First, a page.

The Giants lost yesterday’s game to the Mets after home plate umpire Phil Cuzzi mistakenly called Travis Ishikawa out at the plate in the ninth inning, following Freddy Sanchez's bouncing ball, and Mets third baseman David Wright’s high throw to the plate.
Not only did the replays show that Ishikawa was safe, but even the Mets’ catcher Henry Blanco even admitted that Ish was safe on the play .
Of course, the cries for more instant replays are always loudest when it’s your team getting burned by the blown call.
Still, after the fiasco with Armando Galarraga’s almost perfect game, and the blown calls in last year’s postseason, it’s long time for MLB to take action to make more calls challengable by instant replay.
None of the reasons given for keeping the current system in place hold any water. First, we now have replay on home run calls, and the world of major league baseball hasn’t come crashing down.
Also, the whole argument for “human error” being a part of the game is just a stupid appeal to a “tradition” that doesn’t make any sense. It’s a little like making today’s players use the mitts they used back in 1910 or making them play bare-handed, the way they did in the 1870′s.
Even now, the umpires do, in fact, sometimes reverse their calls. On Friday night’s game between the Royals and A’s, Coco Crisp led off the game with a hot smash down the right field line which umpire Larry Vanover, jumping out of the way, initially called foul.
However, after the call had been made, Vanover saw that the foul line chalk past first base had been marked by the ball, so he convened the other umpires and after a lengthy discussion, reversed the original call and awarded Crisp second base.
Crew chief Jeff Kellogg was quoted as saying after the game, “What we (the umpires) want to do is get the call right.”
I agree that umpires do, indeed, want to get the call right. However, they are also extremely unwilling to change their calls unless they see some hard evidence that they are wrong.
This is because listening to a team’s complaints and changing the call invites more disputes between players, managers, and umpires, both on that play and in the future.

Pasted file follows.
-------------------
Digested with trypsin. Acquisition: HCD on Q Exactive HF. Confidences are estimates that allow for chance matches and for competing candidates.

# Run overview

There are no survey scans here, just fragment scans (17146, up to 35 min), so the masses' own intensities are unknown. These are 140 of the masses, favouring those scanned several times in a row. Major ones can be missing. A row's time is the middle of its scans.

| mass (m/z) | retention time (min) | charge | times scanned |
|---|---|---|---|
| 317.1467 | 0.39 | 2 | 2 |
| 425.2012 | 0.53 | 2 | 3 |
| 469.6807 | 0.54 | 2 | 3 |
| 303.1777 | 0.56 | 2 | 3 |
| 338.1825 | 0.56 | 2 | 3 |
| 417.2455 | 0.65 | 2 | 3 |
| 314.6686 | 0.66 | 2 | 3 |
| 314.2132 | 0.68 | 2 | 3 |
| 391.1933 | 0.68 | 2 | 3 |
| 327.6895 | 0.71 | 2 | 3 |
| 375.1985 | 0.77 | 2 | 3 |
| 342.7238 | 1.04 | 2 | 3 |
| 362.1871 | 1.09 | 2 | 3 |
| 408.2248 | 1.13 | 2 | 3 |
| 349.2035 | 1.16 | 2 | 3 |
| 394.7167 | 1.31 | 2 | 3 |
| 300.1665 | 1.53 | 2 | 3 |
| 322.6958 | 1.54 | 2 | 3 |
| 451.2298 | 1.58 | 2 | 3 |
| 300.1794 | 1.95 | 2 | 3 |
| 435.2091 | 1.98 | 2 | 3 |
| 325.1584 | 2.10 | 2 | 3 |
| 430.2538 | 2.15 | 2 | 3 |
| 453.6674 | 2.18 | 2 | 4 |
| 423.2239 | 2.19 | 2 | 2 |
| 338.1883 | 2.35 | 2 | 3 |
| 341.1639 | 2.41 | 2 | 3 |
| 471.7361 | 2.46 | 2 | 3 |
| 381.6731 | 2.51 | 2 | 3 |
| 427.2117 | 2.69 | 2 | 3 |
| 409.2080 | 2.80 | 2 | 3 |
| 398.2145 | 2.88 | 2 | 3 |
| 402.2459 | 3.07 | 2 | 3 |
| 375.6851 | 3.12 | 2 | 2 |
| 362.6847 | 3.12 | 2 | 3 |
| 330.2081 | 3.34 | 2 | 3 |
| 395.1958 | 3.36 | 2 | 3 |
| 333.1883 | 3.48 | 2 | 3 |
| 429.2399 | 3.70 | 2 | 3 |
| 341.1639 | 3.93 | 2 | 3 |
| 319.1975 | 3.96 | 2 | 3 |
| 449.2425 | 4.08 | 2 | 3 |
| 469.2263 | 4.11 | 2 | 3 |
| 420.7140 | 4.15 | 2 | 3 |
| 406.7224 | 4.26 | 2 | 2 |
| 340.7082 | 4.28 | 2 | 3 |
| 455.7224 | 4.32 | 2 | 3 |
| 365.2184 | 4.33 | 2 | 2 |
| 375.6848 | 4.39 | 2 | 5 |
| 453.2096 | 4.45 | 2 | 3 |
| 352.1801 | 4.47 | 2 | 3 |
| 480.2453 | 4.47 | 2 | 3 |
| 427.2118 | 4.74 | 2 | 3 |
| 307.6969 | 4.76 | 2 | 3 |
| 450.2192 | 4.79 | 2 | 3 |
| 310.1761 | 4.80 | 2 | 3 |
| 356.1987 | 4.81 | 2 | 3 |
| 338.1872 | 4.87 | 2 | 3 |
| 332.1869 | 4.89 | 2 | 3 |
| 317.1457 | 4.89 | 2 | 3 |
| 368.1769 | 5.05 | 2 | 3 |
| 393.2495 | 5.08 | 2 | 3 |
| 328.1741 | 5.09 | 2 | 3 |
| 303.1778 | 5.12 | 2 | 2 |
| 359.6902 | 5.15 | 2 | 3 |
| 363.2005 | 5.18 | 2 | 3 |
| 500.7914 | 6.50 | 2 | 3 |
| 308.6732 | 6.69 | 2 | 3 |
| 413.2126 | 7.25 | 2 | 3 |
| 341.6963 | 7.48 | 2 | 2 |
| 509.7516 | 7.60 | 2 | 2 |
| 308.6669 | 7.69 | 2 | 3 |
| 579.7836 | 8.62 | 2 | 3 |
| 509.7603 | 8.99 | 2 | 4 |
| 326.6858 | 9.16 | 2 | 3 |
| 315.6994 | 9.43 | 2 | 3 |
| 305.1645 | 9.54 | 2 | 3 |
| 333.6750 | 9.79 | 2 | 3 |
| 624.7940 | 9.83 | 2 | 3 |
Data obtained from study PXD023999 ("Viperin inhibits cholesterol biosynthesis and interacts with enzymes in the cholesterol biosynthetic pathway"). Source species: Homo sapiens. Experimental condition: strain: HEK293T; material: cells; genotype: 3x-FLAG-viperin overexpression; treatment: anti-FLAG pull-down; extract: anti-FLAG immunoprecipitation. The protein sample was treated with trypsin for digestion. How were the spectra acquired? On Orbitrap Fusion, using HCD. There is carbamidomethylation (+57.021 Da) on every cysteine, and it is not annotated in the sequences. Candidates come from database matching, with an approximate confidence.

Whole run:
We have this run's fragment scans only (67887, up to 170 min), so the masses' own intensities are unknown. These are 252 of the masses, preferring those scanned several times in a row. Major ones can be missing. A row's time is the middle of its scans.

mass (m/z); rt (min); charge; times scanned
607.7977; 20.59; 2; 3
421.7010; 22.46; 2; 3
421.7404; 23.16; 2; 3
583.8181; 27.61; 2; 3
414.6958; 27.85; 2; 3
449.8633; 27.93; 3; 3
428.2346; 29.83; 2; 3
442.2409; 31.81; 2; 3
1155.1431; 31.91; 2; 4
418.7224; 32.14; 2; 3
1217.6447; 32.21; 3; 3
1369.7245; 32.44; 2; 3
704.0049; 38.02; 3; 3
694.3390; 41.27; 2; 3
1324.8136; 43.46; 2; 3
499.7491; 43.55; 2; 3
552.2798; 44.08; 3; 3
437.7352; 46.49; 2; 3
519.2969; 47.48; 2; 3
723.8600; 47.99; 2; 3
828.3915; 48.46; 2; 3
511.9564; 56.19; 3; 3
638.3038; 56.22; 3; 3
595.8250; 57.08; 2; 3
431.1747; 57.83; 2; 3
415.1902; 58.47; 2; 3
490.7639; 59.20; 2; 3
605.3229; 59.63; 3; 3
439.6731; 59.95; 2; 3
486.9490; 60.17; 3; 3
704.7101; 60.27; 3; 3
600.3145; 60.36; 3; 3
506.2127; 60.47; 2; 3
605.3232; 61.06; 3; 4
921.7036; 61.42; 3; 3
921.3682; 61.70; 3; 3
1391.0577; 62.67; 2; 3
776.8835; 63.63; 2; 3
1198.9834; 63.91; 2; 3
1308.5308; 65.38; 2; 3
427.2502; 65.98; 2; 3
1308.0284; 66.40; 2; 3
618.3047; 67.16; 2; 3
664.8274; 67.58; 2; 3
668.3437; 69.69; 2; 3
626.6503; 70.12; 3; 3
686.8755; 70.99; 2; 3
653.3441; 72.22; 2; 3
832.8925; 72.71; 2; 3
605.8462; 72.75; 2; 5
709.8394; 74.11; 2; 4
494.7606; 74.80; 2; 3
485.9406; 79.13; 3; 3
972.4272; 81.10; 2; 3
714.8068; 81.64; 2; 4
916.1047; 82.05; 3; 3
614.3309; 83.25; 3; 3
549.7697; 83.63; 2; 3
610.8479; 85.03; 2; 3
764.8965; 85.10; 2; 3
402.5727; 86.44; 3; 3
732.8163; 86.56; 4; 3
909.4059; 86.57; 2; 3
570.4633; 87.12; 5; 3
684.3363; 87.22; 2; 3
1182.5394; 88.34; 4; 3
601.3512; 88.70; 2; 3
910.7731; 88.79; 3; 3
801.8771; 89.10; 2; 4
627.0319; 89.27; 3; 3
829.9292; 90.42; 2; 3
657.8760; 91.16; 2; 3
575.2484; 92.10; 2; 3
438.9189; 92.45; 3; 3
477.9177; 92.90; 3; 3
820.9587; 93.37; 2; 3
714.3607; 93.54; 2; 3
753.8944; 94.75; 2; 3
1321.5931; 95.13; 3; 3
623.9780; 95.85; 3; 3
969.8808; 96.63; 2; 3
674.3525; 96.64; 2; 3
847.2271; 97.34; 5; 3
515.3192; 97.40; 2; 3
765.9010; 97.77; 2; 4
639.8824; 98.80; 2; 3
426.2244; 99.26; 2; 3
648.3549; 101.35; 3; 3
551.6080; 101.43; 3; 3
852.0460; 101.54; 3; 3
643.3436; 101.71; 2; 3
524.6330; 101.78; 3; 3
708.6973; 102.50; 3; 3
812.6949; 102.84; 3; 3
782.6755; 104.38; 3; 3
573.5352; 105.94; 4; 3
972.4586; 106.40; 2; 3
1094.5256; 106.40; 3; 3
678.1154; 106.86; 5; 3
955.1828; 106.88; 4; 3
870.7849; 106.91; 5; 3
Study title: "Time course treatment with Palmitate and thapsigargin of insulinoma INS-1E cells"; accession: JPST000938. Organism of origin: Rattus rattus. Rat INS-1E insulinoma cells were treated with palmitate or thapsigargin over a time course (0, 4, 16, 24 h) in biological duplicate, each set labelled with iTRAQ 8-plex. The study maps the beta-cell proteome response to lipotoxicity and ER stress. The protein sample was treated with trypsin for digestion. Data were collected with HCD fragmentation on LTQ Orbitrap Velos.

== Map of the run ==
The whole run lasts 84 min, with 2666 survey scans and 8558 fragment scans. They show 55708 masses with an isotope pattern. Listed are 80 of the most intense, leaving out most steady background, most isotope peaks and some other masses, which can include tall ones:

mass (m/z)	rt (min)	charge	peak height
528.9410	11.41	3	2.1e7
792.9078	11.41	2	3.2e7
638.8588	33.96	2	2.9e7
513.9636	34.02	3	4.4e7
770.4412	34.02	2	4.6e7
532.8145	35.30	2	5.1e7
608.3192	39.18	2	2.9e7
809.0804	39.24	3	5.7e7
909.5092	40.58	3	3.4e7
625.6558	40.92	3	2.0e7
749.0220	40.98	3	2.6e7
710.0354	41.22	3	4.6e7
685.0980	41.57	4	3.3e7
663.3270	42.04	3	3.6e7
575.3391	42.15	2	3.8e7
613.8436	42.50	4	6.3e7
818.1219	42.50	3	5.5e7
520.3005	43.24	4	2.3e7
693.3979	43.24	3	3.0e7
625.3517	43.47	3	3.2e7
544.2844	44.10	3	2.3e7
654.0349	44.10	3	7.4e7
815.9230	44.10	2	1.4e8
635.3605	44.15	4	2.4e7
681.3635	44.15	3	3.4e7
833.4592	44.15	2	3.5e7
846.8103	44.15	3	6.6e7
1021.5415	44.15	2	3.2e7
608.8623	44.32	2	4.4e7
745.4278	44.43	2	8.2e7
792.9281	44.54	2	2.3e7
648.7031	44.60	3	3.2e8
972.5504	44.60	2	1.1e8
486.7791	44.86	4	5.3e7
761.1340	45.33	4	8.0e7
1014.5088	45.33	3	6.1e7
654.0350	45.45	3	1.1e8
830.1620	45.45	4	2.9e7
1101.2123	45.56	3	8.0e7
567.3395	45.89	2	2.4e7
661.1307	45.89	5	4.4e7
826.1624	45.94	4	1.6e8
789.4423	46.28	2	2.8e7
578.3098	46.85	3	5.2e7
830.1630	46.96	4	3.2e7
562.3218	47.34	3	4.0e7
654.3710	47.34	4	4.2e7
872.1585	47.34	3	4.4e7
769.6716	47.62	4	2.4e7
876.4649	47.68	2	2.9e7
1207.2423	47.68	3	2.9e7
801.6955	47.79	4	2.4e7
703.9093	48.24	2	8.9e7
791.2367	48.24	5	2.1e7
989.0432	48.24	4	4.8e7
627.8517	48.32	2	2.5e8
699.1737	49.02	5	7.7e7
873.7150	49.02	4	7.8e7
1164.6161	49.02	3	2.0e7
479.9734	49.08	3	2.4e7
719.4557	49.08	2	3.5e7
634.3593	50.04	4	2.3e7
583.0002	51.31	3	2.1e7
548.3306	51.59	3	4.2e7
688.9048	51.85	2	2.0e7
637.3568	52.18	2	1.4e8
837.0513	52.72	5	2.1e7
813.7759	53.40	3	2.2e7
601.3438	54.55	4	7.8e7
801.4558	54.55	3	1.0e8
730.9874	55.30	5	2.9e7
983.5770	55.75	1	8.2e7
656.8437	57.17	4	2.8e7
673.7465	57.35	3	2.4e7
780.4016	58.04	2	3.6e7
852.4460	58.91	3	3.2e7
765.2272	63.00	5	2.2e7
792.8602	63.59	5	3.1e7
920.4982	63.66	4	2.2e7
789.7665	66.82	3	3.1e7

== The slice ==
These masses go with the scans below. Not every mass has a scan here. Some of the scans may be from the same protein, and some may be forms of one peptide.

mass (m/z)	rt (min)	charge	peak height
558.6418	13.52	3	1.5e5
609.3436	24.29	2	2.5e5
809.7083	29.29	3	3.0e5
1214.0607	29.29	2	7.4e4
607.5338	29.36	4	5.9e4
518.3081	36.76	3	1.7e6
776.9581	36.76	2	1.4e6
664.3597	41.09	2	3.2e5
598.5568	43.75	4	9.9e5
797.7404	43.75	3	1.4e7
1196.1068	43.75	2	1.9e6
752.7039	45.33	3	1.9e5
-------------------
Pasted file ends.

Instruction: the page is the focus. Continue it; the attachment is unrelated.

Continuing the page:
Since the umpires can already reverse their own calls in order to “get the call right," there is simply no reason not to give each team a certain number of challenges to fair-foul and safe-out calls by instant replay each season.
The current regime gives umpires sole discretion on when to reconsider a call, and for the reasons stated above, they are not disposed to do so unless they see hard evidence. Instant replay takes ego and other considerations entirely out of the equation.
Blown calls give fans a reason to be put off by the game. If obviously blown calls can be made right, there is no good reason for not doing so.
The regime I have suggested previously is to give each team at the start of the season 40 or 50 opportunities to challenge disputed calls by replay.
A team would not be allowed to use more than 10 challenges a month, three to five challenges a week or more than two per game. If the call is reversed, the challenge is not counted against the team’s remaining challenges.
Such a regime would prevent constant, time-consuming challenges, and would allow teams ample opportunity to correct some wrong calls.
On a final note, baseball has a huge advantage in officiating over basketball or football, where the nature of the action is that fouls are largely in the mind of the individual official.
What I mean is that we’ve all seen phantom holding calls in the NFL, or obvious holds not called. In the NBA, Kobe Bryant and Michael Jordon regularly are (or were) awarded trips to the free throw line for “fouls” that many other players would not get.
The NFL has had great success introducing the instant replay and creating a regime that punishes injudicious use of the instant replay privilege. There’s no good reason MLB can’t do the same.